Penguins, chocolate factories and beaches – if you ask me this sounds like one of the best trips of all! Phillip Island was definitely one I was looking forward to, especially since we were doing it independently. Many people go on organised bus trips to the island, but I was keen to hire a car and go it alone so I rounded up a few friends and booked a car. Naturally I went through Budget, my favourite hire car company to use, which cost us around $100 including full insurance for the day – pretty cheap when split between four of us. It takes around three hours to get to Philip Island from Melbourne CBD so you’ll want to set off as early as possible to have a full day on the island to explore. Located down on Mornington Peninsula you can bet there’s plenty of stunning nature to see.
We headed straight for Cape Woolamai when we arrived and with the sun blazing down on us it was the perfect place to be, looking out across Woolamai Surf Beach we watched the waves roll in. Down on the beach fishermen were catching fish right in the surf, while an elderly woman collected seaweed. It was beautiful and stretched as far as the eye could see, and I simply had to go dip my toes in the water. Afterwards we followed the road and stopped off at each beach along the way for more stunning views.
There are endless beach, bush and cliff walks across Phillip Island – use the maps you can find at visitor’s centres on the island, or just stumble across them. The Pinnacles Lookout comes highly recommended but sadly we didn’t make it to that one. We did however take some cute little bush and boardwalks through mangrove forests and bush land leading to lakes which were filled with wildlife including wallabies with babies in their pouches.
We headed to Cowes, one of the main towns on the island, for lunch and a wander along the pier. Like stepping back in time, the town is filled with old ice cream shops, cute little stores and lots of lovely places to eat. We headed for Isola di Capri, which was right on the seafront and overlooked the ocean. Sitting in the window, we had the sun beaming down on us as we enjoyed the view and tucked into a feast of pizza, risotto and calamari. Although out of a usual backpacker budget, we were treating ourselves – it was the last time I would see two of my friends and myself and the other friend had just quit out jobs and were also about to set off travelling again. Plenty to celebrate and how better than with good food and good friends? After lunch we took a walk along the pier to watch the fishermen.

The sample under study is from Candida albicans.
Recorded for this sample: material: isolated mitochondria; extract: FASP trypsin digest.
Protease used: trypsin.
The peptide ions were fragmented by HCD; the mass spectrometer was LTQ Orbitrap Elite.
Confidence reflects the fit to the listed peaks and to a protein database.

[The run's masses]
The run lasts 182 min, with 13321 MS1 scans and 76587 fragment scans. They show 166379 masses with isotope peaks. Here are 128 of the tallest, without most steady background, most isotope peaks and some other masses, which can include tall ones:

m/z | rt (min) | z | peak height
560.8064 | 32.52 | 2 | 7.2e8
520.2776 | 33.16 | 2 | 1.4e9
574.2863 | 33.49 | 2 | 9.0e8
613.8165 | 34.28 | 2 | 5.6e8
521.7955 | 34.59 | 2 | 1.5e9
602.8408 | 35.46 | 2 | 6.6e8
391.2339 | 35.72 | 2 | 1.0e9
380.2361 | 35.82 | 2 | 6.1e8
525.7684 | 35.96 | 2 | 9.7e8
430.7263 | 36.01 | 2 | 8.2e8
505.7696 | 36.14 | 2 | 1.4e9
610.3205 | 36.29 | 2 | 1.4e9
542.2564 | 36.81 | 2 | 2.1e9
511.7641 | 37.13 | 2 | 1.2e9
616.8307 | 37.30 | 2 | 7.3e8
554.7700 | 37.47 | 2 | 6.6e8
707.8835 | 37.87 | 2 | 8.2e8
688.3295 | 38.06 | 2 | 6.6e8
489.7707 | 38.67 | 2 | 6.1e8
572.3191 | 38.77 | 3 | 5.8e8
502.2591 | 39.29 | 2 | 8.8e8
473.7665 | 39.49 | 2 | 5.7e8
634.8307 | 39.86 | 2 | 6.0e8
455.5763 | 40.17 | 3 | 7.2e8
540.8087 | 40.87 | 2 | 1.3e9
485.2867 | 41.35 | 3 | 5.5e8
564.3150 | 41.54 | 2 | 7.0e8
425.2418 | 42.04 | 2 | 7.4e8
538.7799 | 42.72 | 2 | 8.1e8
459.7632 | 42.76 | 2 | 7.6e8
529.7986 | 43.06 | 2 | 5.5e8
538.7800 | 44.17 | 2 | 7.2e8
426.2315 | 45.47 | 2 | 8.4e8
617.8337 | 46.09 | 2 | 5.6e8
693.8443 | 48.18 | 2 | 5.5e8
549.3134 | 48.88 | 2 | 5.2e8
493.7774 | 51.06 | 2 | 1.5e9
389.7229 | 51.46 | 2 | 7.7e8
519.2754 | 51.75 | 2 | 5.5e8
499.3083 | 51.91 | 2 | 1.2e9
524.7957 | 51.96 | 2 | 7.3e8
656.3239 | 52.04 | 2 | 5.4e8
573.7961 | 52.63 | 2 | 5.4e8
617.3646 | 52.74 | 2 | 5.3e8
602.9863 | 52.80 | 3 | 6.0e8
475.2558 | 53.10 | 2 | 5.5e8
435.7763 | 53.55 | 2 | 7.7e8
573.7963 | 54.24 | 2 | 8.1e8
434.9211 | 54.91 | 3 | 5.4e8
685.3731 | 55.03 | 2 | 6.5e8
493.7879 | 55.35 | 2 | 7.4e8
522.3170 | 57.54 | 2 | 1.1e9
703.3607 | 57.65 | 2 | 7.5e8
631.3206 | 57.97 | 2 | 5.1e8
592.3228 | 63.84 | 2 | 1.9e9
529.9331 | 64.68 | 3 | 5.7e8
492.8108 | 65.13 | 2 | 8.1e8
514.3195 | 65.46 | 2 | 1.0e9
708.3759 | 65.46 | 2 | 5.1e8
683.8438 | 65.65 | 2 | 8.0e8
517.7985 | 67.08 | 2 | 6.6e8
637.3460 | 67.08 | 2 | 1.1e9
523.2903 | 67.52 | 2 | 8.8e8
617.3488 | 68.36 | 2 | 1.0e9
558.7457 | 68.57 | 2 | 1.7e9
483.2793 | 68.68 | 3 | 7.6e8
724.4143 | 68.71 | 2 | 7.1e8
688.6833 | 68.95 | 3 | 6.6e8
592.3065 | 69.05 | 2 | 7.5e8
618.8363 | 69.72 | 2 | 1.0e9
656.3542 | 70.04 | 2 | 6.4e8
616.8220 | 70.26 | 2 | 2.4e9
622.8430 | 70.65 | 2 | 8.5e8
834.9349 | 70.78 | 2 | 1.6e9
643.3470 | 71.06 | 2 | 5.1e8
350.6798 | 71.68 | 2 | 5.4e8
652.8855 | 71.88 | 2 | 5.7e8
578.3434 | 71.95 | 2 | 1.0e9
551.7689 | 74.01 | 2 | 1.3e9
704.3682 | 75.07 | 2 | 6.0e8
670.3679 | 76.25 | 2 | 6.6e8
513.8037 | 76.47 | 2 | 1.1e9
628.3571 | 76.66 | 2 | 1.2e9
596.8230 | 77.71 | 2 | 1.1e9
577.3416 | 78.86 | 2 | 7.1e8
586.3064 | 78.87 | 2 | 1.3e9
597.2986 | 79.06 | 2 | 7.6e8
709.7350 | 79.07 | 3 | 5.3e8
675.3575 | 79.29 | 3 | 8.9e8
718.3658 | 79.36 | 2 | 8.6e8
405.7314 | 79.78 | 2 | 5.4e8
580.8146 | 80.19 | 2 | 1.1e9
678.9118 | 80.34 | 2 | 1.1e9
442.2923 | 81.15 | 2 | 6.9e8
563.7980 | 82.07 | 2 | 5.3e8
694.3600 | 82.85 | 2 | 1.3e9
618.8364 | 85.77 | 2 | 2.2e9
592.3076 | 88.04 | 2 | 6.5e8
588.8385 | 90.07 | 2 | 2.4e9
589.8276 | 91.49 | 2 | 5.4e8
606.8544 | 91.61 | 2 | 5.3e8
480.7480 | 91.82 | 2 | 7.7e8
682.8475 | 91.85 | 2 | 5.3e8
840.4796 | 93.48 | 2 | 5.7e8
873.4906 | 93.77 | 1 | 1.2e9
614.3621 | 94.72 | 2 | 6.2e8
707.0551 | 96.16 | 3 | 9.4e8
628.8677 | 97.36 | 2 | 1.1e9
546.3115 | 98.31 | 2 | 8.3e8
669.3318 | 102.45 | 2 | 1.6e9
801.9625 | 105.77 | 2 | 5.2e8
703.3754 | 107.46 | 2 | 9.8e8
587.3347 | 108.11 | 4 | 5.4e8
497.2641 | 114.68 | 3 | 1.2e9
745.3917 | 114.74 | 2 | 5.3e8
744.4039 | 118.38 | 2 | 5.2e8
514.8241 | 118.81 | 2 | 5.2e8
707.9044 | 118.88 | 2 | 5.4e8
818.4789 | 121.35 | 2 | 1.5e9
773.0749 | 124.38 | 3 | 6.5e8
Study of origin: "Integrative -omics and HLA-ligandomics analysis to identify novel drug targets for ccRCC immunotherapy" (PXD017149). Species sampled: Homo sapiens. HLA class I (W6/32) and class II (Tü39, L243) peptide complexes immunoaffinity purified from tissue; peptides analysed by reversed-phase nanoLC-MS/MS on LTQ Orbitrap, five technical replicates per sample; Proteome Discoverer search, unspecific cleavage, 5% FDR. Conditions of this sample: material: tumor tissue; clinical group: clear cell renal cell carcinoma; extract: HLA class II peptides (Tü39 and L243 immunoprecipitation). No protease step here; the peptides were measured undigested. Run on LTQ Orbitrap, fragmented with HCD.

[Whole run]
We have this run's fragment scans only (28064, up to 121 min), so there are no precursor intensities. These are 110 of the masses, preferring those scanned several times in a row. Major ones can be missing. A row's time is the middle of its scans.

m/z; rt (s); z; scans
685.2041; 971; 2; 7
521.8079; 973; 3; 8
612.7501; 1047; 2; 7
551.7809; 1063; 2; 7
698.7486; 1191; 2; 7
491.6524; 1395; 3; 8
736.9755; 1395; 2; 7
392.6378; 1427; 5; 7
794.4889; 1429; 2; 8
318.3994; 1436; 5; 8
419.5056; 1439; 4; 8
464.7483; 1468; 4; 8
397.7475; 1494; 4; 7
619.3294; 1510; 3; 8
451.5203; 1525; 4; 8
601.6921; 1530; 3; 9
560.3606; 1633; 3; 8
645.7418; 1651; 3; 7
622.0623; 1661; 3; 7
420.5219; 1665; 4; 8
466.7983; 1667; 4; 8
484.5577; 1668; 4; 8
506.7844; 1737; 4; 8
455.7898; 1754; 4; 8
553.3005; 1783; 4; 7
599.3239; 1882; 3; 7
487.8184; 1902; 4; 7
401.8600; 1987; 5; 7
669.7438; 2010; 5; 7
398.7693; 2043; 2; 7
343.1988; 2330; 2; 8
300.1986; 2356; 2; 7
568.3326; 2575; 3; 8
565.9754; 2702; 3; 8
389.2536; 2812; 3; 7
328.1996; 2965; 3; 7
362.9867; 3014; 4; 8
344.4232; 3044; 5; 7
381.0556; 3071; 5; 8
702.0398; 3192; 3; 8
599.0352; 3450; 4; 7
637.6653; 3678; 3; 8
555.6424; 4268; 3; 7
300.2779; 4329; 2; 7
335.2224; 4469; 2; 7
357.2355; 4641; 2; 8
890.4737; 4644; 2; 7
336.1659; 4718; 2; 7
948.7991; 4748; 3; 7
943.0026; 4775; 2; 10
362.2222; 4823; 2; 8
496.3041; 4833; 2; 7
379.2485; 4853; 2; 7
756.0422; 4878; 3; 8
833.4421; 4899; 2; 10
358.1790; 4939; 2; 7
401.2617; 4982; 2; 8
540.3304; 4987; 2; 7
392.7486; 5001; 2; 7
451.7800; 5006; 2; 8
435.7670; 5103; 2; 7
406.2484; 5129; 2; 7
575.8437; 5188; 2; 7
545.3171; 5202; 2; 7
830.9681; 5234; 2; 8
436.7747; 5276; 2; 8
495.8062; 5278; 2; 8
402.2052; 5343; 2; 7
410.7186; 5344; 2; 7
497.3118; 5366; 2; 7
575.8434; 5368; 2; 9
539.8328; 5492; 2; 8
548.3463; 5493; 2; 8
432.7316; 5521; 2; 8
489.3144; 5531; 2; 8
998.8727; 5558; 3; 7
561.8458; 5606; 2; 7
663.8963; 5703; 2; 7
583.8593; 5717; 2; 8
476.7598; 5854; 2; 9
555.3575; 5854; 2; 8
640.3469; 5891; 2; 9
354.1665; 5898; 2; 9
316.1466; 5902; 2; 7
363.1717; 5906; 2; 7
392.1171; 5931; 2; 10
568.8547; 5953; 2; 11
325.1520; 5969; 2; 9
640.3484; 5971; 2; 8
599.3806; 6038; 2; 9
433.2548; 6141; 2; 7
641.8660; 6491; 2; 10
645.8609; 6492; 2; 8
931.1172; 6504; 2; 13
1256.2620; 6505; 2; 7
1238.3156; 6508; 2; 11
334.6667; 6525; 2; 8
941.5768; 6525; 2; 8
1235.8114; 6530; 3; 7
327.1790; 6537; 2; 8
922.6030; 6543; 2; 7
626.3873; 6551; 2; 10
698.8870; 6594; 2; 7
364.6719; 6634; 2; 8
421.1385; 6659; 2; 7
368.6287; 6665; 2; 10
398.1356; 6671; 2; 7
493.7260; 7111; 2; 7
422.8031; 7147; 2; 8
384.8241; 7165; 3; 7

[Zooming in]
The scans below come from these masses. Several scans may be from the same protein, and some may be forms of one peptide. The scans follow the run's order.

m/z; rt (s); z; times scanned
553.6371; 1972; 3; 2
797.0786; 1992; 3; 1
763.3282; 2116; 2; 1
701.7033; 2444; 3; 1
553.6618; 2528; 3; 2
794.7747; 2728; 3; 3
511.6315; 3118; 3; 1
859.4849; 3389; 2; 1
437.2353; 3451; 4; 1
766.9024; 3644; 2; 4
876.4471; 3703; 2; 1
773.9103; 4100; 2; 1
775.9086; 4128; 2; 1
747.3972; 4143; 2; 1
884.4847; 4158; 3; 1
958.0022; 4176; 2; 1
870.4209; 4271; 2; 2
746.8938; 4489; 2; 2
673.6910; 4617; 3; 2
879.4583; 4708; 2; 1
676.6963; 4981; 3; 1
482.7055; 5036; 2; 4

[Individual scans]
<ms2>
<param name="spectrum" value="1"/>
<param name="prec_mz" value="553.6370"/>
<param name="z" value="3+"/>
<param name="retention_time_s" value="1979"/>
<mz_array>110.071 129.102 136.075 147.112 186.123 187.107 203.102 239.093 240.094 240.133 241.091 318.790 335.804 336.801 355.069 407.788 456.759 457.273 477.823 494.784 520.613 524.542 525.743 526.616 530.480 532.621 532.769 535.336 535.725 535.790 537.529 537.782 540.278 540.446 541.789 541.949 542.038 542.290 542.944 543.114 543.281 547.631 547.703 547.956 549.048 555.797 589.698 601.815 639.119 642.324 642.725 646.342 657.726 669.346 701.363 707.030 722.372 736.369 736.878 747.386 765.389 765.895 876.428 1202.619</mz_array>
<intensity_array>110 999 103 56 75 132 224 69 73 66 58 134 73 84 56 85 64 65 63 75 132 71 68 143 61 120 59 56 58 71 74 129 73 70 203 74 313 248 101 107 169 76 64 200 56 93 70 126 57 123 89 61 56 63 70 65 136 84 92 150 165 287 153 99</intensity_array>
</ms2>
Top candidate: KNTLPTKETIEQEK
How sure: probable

The rest of our afternoon was spent over at the western tip of the island at Point Grant, where The Nobbies is located. Perfect for shark, dolphin and seal watching, the Nobbies ecotourism centre overlooks the huge boardwalk that takes visitors along the cliffs where they can view natural sights including Seal Rocks, The Nobbies and The Blowhole. This area is also home to Australia’s largest colony of fur seals, and if you’re lucky like we were, you may spot fairy penguins! It’s very windy up here so take a jumper with you, but definitely stroll along the boardwalk around sunset, the views are stunning and very photogenic.
Afterwards, of course, you have to head over to the Penguin Parade – the island’s biggest attraction. I had though it was definitely worth a look as you get the cute sight of lots of tiny penguins swimming into the beaches and running up them in time to roost. But to be honest, I was hugely disappointed. As you all know, I’m very environmentally conscious and yet I felt this whole “attraction” was done in a very unsafe way for the penguins. The sheer noise of the onlookers and the floodlights on the beach designed to highlight the penguins places them in more danger for predators and confused the birds. It was the most unnatural natural experience ever and it made me sad afterwards when you could see tourists shining cameras and lights in the faces of the birds as they ran up the boardwalks, they were confused and people crowding them didn’t help. The volunteers did very little to prevent this and instead just seemed concerned with people taking photos and videos as they were already selling these in the gift shop. All in all, I didn’t think this was worth the $20-30 spent and I just felt uncomfortable with the experience. I wouldn’t recommend it personally as I feel it is harmful to the environment and the animals, I actually preferred seeing the penguins over at The Nobbies because they were less crowded.
Overall, I loved Phillip Island, it’s a beautiful place to visit and definitely worth a day trip. But the Penguin Parade left a nasty taste in my mouth and I wouldn’t recommend it. I actually much preferred seeing the penguins at St Kilda because there were less people there and it seemed much more amazing. Plus its free and right on the beach so no travelling time.
Have you been to Phillip Island? What did you think of the Penguin Parade?